“I threw the dog’s leash towards my husband and sprinted awkwardly over a short hedge and tripped across the front lawn towards the brick steps leading to the landing. My mind was racing; the sounds emitting from the child were totally freaking me out. My mind was in overdrive.”
The other day, my husband and I were walking our dog down the beautiful tree-lined street we live on in Ottawa, Ontario. A slight wind made the day seem much colder than the temperature displayed on my cell phone. We were bundled up against the wind and walking slowly so as not to out-pace our dog Chico, who was stopping and sniffing every blade of grass on the pristine green lawns we lazily meandered past.
As we rounded the corner of our block, we could hear a child crying. The sound was faint, at first, but with time and footsteps, the child’s cries became strong and fluctuated from a loud scream to a slight whimper then back to hysterical wailing. Obviously, as parents and grandparents, the sound was disturbing.
“What on Earth?” I wondered, looking at my husband. “That sounds pretty serious.”
We sped up our walk in the direction of the wailing we heard, dragging our old dog along at a stride he was not happy with. In the distance, we could now see a small figure wailing on the porch of a home. Her hands were flailing about and she was throwing herself pitifully against the railing near the front door.
“Mommy! Help, Mommy, help!” the small creature yelled into the air. “Where are you Mommy? Please…I need you Mommy, NOW!”
I threw the dog’s leash towards my husband and sprinted awkwardly over a short hedge and tripped across the front lawn towards the brick steps leading to the landing. My mind was racing; the sounds emitting from the child were totally freaking me out. My mind was in overdrive.
Why was she screaming? Was the child’s mother injured inside the house? (Perhaps a diabetic parent had gone into a coma.) Was the child a victim of some horrible abuse? (Had she escaped from the hands of a drunken neighbor. or worse, a house of horrors like the one I had recently read about in People Magazine?) Had the poor child been assaulted and then abandoned by an uncaring caretaker?
Okay, I admit it. I tend to over-react. Honestly, when my brain gets going, my imagination has no limits.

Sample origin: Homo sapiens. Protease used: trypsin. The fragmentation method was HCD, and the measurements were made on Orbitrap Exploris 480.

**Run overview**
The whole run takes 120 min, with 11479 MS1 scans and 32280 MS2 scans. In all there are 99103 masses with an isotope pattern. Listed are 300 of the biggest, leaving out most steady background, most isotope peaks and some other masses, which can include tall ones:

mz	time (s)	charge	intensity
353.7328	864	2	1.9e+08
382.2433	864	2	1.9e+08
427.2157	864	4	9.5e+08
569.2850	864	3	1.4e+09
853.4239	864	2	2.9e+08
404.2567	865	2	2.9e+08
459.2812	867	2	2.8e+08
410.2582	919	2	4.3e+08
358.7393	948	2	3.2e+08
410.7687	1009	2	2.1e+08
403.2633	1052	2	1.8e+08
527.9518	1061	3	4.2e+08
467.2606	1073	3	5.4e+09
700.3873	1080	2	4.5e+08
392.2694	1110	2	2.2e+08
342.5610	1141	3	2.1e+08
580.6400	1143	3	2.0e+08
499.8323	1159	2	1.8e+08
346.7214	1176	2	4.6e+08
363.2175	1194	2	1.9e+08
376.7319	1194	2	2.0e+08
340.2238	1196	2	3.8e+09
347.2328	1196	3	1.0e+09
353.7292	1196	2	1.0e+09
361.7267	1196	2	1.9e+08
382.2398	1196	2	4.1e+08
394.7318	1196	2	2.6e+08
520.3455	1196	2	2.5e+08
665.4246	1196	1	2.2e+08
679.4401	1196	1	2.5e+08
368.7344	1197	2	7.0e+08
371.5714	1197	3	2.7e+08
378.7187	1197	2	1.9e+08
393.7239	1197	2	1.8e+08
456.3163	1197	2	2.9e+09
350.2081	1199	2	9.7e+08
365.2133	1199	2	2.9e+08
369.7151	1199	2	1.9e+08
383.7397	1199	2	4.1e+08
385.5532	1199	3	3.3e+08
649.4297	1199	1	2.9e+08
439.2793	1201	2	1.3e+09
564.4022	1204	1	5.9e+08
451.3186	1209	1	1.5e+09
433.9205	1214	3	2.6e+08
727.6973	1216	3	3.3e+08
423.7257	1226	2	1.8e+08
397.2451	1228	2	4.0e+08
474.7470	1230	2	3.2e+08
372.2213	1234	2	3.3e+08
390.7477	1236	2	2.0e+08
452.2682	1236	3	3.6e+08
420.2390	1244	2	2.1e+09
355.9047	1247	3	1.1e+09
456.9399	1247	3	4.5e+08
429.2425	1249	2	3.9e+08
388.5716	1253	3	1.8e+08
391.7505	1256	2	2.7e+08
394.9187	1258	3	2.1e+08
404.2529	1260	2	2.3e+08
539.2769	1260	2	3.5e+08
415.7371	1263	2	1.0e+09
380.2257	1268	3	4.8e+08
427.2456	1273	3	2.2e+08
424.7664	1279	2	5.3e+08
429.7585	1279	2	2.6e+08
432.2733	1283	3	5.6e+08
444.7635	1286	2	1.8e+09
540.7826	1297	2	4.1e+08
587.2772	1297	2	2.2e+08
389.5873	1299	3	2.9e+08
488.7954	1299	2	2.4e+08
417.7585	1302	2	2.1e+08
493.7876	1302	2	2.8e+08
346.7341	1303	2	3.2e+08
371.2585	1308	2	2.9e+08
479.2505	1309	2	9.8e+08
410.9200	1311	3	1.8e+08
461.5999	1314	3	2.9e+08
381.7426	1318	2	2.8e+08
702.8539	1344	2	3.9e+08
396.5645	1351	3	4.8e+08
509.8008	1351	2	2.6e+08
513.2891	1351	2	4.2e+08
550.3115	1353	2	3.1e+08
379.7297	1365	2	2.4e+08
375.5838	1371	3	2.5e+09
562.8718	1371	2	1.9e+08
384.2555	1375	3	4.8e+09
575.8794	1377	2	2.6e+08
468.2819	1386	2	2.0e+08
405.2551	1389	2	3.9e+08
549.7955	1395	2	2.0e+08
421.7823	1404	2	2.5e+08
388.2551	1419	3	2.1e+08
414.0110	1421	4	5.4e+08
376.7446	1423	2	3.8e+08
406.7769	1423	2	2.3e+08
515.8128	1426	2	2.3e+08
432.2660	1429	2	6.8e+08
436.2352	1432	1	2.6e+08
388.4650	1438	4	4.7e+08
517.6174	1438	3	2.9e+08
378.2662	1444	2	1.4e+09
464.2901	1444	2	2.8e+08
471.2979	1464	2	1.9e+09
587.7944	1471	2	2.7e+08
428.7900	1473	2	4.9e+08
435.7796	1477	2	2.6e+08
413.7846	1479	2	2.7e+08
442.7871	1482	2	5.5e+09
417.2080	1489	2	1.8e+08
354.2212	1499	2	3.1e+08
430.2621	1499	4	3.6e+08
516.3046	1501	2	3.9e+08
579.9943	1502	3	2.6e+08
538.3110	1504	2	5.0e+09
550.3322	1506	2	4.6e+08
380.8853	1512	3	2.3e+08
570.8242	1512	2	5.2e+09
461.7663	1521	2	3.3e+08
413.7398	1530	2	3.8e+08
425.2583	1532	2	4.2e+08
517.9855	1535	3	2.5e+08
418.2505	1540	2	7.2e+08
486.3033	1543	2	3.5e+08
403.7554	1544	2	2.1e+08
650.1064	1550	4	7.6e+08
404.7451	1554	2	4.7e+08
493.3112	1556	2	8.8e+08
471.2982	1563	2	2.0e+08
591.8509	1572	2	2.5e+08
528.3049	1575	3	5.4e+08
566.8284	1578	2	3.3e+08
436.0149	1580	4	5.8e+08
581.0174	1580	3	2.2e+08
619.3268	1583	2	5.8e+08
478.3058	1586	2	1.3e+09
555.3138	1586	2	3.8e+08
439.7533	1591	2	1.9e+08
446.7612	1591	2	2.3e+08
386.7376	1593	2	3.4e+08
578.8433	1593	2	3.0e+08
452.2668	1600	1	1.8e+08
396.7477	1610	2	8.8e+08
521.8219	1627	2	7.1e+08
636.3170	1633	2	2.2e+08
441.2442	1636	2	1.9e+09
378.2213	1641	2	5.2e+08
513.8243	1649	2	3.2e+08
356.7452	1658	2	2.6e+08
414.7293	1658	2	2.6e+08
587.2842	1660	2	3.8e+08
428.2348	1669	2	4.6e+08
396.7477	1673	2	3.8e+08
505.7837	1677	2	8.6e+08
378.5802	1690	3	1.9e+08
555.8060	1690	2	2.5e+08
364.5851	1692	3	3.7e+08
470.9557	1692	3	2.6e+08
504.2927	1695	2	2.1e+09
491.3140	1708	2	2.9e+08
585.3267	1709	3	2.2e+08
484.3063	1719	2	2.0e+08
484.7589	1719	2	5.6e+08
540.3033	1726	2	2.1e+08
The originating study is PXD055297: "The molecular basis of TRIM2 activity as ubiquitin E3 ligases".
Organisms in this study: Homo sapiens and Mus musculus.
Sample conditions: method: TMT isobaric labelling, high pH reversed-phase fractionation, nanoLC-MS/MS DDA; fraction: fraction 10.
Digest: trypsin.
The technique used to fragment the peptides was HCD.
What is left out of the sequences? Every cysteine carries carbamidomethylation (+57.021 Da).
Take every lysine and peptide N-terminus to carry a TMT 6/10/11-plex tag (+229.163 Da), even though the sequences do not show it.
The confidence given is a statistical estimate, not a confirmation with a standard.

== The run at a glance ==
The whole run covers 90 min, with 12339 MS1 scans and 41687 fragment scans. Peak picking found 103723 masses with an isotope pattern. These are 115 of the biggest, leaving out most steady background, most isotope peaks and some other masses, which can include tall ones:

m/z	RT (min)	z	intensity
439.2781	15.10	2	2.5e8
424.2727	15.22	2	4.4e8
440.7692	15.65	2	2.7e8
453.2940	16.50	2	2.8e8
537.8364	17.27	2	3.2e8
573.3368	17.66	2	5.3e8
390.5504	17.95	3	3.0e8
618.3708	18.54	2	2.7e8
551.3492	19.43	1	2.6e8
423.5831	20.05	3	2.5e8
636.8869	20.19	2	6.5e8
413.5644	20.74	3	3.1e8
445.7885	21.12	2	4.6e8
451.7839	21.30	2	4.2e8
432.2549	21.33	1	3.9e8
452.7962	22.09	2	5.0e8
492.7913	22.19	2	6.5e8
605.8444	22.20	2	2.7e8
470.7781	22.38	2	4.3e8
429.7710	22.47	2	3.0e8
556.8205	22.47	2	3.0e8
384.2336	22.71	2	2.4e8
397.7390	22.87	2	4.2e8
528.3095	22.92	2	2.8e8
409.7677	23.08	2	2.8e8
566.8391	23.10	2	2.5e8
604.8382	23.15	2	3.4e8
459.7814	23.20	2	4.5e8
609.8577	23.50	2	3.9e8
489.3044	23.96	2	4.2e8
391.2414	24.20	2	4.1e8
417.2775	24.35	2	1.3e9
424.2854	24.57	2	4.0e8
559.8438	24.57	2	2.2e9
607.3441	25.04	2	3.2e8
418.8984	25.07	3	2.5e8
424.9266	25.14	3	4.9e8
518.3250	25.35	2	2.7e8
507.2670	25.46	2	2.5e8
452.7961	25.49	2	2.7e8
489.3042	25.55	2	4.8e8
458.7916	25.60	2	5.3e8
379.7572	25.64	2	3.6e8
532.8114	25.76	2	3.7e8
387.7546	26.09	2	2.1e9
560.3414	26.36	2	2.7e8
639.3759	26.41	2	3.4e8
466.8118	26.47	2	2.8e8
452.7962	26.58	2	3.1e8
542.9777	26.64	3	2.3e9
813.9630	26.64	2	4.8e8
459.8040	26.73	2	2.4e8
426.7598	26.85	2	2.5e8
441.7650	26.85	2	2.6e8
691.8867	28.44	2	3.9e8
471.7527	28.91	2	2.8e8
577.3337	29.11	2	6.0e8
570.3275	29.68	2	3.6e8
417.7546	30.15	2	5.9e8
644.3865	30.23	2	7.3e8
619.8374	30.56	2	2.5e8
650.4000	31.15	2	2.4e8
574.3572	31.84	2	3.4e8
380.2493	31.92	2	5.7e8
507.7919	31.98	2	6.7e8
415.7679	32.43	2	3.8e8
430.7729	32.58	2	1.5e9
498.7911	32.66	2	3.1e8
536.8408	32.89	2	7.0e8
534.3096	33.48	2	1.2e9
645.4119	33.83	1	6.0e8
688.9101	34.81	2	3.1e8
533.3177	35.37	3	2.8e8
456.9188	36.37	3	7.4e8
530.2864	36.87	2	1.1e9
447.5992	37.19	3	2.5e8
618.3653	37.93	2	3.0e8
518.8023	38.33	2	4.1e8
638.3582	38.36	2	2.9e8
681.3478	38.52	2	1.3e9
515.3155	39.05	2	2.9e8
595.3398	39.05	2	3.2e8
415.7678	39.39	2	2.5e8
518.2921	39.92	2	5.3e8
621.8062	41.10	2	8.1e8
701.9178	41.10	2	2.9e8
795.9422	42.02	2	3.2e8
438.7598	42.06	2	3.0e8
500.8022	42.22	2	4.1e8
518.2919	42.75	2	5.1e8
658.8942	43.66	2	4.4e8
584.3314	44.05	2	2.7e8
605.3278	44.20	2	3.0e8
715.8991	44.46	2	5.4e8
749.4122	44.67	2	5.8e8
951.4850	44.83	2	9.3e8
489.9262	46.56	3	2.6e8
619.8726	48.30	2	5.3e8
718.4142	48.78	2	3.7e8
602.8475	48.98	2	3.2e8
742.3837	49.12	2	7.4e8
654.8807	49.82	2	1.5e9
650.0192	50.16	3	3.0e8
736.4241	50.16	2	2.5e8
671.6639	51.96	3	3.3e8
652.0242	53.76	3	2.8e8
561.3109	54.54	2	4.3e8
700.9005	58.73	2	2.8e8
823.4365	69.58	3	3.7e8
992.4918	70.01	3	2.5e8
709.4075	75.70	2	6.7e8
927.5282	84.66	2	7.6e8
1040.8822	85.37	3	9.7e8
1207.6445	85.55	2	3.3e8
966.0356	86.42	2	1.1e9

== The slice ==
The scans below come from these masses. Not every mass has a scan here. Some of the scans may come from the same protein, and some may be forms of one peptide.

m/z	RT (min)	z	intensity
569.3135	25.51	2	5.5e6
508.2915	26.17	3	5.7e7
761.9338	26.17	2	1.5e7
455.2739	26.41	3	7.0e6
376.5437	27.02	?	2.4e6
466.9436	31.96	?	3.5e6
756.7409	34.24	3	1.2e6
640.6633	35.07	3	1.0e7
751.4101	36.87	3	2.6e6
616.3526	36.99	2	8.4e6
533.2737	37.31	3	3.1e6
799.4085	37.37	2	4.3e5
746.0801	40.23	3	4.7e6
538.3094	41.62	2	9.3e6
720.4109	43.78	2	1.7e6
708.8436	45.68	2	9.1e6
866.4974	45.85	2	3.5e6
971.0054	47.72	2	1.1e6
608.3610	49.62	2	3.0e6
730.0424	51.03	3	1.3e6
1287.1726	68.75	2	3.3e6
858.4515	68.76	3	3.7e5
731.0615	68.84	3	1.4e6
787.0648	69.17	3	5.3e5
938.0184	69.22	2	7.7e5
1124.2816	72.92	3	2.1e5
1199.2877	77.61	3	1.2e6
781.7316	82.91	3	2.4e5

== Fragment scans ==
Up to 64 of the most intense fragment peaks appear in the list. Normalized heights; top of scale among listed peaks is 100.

This is my dad’s fault. When I was a kid my dad read out loud every gruesome newspaper headline and story to me and my siblings over breakfast. His daily orations were meant to warn us, to protect us from the bad things that can happen to little children if they are not careful. His intentions were good. But, in fact, he scared the hell out of me and left my brain imprinted with the idea that the world was a pretty scary place. Between my dad’s terrifying tales and what I saw on television, I was inundated with a daily double dose of disasters. All that, plus the fact I’m a bit of a mystery series TV junkie, has turned me into an overly anxious adult.
You know the saying, “Some folks see the glass as half empty. Others see the glass as half full.”
Well, I see a glass as half full … of poison or at least rotten milk. Thanks, Dad.
“What’s a matter, sweetie?” I called out to the little girl, as I stumbled to my knees, then up towards the front door.
I hugged the crying child as I peppered her with questions. “Are you hurt? Were you left home alone? Are you okay? Where’s your mother?”
I was freaking out. My hands were shaking and I was almost afraid to hear the child’s replies. (Let’s just say I’m not the best person to call in an emergency.)
The child started to calm down and began to explain, between deep breaths and big sobs, the source of her dilemma.
“My mother is gone!”
Now I’m thinking that the mother is dead or has been dragged away from the home by a knife-wielding intruder.
“Where? Where has your mother gone?” I asked in as calm a voice as I could manage in my mental state. I was already imagining the perp (that’s detective talk for perpetrator) as someone I’d seen in a Law and Order episode a few nights before.
“She went that way.” The girl said, pointing in the opposite direction.
“Did she leave by herself?”
“No.” The girl answered screaming. “She’s with my dad.”
So now I immediately think hostile divorce and abusive husband and envision the mother being pulled down the street against her will….possibly by her hair.
I needed more answers. I had to ask more questions. (Good investigators ask lots of questions.)
“Are they coming back? Were you instructed to stay put? Can you get into the house?” I could see by the kid’s expression I was moving way too fast for her to follow.
But I couldn’t stop myself. My mind was churning. I wished I had a note pad and pencil. Good detectives take copious notes.
“Are you locked out of the house? Is that why you’re crying?
“No!” the girl screamed back at me, obviously irritated that I didn’t grasp the reason for the depth of her despair.
NOW I was getting irritated. “What is it then? Why are you crying?”
The little girl stopped crying, put her hands on her hips, got up in my face and yelled, “My mom and dad are out walking. My laptop battery is dead and I can’t find the charger!”
“Ahh…mystery solved.” (What? No fingerprints? No DNA?)
Just about then, the young girl’s parents came around the corner and waved to their daughter. As she went scrambling off in their direction, I joined my husband who was waiting with our dog near the steps.
“Was there a dead body?” Alan asked with a smirk on his face.
I didn’t answer. I just looked skyward and whispered into the air, “Seriously, Paula, you need to get a grip on your imagination.”
I think I’ll watch “The Marvelous Mrs. Maisel” tonight. Perhaps a break from murder mysteries will do me good.